- House of Commons Library: Humanist marriage ceremonies: briefing paper considers the status of humanist marriage ceremonies across the United Kingdom.
- Alistair Jones, Religion and Global Society: Islamic divorce in the English courts: human rights and sharia law: “Mr Justice Williams may have altered a key notion of Islamic marriage in England … If Mr Justice Williams’ judgment has wider application, a Talaq would no longer be possible”.
- Robert Lewis, Farrer & Co WorkLife: Boris and the burqa: is Islam a race (and does it matter)?: notes that the answer is not as clear-cut as one might imagine.
- Michael Sadgrove, Woolgathering in North East England: The Wicker Man and Derby Cathedral.
- Max Steinbeis, Verfassungsblog: Law and Sentiment: on the deportation – in defiance of an injunction forbidding it – of a Salafi preacher who had allegedly been one of Osama Bin Laden’s bodyguards: well worth a read.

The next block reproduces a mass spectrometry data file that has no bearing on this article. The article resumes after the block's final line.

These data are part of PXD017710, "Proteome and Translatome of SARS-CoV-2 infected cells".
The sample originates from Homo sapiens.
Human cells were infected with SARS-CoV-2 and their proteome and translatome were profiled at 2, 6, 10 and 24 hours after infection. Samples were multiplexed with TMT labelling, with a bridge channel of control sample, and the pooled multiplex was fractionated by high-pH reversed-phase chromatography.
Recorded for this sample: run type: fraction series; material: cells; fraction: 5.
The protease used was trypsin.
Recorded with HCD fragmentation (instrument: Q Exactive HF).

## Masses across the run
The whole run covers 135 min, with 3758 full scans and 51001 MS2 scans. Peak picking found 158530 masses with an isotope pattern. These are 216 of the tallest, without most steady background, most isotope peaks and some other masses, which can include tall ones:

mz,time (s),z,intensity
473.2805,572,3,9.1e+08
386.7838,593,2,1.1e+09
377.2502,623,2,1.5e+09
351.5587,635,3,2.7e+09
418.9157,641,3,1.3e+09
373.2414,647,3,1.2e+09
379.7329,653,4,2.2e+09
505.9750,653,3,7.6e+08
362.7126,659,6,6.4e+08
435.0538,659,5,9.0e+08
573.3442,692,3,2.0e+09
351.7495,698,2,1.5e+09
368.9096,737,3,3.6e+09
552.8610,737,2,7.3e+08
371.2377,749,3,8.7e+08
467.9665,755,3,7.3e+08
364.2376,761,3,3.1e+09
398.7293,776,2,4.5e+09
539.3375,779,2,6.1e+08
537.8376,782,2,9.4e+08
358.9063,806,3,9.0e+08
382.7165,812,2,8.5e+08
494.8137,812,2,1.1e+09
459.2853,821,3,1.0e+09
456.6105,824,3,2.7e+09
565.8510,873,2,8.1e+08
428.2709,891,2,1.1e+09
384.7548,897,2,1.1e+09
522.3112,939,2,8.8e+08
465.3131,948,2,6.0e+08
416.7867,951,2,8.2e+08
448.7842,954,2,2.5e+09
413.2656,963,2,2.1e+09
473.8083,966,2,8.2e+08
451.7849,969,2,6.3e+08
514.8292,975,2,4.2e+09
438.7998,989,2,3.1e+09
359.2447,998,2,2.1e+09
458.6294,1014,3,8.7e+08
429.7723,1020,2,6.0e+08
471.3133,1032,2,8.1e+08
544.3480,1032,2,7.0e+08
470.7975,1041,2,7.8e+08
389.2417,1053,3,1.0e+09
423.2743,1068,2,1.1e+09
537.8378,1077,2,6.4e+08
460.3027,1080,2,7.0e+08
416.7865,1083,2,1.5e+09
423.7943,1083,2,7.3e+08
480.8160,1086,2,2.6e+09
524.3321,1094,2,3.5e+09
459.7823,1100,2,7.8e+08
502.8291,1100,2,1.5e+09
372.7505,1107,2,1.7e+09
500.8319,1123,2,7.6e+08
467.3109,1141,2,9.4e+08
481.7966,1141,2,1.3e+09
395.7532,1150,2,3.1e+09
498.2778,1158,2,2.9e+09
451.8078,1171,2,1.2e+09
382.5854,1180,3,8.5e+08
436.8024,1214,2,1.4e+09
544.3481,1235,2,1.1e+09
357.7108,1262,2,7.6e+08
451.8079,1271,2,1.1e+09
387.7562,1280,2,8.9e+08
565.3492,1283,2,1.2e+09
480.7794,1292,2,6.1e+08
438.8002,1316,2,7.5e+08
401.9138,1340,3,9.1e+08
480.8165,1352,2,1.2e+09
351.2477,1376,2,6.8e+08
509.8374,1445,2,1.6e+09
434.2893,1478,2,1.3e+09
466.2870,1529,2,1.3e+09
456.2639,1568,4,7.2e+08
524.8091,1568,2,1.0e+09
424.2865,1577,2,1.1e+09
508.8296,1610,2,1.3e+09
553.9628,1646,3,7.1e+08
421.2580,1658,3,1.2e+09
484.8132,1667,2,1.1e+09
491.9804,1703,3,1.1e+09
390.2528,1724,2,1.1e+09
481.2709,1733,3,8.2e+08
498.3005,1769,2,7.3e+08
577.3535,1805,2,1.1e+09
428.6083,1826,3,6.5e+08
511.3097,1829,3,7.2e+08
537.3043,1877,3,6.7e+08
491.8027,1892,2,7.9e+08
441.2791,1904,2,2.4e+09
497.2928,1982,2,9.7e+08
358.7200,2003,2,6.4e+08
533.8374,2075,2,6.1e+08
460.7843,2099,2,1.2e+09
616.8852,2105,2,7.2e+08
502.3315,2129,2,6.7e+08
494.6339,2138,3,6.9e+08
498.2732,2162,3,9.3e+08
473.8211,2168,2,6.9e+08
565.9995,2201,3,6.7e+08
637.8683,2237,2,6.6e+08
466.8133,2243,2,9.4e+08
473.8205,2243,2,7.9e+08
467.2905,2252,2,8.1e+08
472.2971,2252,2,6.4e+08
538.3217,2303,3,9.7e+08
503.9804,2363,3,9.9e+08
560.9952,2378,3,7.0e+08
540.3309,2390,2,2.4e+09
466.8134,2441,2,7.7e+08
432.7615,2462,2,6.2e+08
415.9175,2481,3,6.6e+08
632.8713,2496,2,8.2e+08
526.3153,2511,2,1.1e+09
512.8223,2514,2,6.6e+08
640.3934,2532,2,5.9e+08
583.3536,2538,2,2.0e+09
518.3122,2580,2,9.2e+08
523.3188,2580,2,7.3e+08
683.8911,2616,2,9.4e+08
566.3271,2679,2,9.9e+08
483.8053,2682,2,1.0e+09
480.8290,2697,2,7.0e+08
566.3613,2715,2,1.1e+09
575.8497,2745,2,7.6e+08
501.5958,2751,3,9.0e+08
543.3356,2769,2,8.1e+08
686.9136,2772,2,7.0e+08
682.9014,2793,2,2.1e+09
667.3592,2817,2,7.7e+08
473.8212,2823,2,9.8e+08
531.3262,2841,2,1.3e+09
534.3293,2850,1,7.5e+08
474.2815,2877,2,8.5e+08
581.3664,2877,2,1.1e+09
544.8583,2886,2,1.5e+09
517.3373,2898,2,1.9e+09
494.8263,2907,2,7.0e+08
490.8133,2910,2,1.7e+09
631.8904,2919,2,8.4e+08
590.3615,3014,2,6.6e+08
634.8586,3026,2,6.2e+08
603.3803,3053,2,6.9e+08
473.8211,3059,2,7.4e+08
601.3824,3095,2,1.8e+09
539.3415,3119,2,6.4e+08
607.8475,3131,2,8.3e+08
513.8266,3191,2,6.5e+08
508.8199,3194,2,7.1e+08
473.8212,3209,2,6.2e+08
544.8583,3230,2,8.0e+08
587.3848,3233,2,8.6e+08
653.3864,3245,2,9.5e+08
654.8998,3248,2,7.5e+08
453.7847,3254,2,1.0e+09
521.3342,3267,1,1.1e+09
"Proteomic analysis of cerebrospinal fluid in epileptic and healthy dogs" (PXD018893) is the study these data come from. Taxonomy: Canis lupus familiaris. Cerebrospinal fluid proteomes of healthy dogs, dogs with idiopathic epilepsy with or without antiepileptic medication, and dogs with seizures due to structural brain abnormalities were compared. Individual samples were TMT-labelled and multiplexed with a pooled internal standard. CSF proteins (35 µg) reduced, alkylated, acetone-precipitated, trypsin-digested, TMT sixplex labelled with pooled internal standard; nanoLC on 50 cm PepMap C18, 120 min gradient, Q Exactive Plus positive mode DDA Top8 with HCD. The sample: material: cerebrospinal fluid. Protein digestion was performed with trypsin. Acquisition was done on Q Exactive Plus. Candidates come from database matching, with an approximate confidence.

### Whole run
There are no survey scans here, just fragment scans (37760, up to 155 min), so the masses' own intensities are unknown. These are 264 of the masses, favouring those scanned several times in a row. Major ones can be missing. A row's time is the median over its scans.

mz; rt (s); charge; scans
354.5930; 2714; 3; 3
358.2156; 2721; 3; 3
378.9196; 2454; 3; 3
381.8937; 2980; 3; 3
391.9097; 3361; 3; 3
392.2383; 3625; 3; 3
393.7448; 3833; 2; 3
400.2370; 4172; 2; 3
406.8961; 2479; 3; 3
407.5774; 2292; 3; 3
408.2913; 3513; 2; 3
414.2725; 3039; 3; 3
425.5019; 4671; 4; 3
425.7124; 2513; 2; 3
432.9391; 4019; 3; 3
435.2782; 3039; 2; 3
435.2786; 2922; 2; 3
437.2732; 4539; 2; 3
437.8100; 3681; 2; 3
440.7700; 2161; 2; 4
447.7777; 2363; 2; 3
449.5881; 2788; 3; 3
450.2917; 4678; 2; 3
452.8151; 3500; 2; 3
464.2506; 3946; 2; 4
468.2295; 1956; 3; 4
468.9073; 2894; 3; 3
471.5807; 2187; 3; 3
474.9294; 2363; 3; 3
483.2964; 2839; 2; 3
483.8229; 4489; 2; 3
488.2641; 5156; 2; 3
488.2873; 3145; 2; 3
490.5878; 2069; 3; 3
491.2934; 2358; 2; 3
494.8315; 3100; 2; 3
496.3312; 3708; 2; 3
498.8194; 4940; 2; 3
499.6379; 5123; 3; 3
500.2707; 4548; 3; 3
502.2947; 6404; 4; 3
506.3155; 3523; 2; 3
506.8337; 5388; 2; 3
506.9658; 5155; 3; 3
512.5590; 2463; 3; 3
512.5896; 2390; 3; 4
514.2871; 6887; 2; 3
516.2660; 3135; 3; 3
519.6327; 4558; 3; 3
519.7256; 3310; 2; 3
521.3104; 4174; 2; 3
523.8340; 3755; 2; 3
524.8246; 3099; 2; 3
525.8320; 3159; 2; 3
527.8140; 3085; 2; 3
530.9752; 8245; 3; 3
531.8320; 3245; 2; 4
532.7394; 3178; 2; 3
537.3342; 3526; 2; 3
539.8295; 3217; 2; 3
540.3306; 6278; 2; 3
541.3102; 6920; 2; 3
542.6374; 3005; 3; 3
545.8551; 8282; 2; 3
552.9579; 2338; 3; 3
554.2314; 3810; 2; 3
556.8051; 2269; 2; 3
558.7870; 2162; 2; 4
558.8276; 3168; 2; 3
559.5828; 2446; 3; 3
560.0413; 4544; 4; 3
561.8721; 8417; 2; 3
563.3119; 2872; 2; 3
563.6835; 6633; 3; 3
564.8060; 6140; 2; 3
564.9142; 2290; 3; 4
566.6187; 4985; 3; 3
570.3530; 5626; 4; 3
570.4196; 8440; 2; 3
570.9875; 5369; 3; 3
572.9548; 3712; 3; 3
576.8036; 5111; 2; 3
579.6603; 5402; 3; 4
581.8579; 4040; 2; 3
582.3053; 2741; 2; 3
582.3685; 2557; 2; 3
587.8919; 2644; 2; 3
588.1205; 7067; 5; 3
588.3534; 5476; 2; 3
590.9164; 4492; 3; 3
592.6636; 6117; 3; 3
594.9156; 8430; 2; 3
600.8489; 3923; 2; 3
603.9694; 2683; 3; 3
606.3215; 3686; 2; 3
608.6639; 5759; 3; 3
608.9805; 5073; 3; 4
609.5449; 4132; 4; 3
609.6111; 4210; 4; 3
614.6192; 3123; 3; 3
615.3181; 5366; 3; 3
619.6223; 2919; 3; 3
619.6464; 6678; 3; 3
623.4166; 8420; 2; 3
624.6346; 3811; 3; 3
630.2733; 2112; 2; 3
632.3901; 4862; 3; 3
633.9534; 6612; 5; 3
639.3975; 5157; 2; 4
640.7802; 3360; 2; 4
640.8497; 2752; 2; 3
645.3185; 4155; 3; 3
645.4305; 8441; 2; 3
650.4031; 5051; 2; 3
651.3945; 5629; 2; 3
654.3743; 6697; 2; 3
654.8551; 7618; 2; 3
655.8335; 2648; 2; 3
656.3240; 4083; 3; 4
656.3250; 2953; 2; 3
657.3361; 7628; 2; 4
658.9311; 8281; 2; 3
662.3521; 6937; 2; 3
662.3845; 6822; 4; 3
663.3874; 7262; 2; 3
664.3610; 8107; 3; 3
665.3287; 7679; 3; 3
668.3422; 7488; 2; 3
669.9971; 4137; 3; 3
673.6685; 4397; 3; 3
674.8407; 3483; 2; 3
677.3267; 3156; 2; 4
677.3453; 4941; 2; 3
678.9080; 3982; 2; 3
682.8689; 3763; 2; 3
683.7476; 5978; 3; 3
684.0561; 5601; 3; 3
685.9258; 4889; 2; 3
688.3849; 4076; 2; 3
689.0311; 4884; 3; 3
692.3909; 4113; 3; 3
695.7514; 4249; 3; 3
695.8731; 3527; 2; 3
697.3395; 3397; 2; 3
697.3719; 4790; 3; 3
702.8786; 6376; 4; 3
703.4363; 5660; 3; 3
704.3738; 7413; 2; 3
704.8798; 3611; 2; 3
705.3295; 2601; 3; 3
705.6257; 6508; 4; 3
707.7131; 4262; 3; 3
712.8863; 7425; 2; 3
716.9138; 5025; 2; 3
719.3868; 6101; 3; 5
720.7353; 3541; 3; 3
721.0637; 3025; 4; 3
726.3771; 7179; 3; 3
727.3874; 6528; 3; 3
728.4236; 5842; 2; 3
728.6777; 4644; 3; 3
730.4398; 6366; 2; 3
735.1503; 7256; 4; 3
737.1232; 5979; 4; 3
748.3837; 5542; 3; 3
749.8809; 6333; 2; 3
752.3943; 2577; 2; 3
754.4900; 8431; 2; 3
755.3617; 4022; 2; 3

- Rebecca Tan, The Washington Post: From France to Denmark, bans on full-face Muslim veils are spreading across Europe.
Much publicity about the forthcoming film of The Children Act, starring Emma Thompson. Unfortunately however, in a footnote to his judgment in Re JM (A Child)  EWHC 2832 (Fam) Mostyn J pointed out that whether or not a medical procedure should be forced on a 16- or 17-year-old was a matter for the inherent jurisdiction of the High Court and, therefore, that:
“Ian McEwan’s excellent novel The Children Act, which is about a 17-year-old Jehovah’s Witness refusing a blood transfusion, is in fact incorrectly titled”.
That said, The Inherent Jurisdiction of the High Court doesn’t exactly sound like a crowd-puller.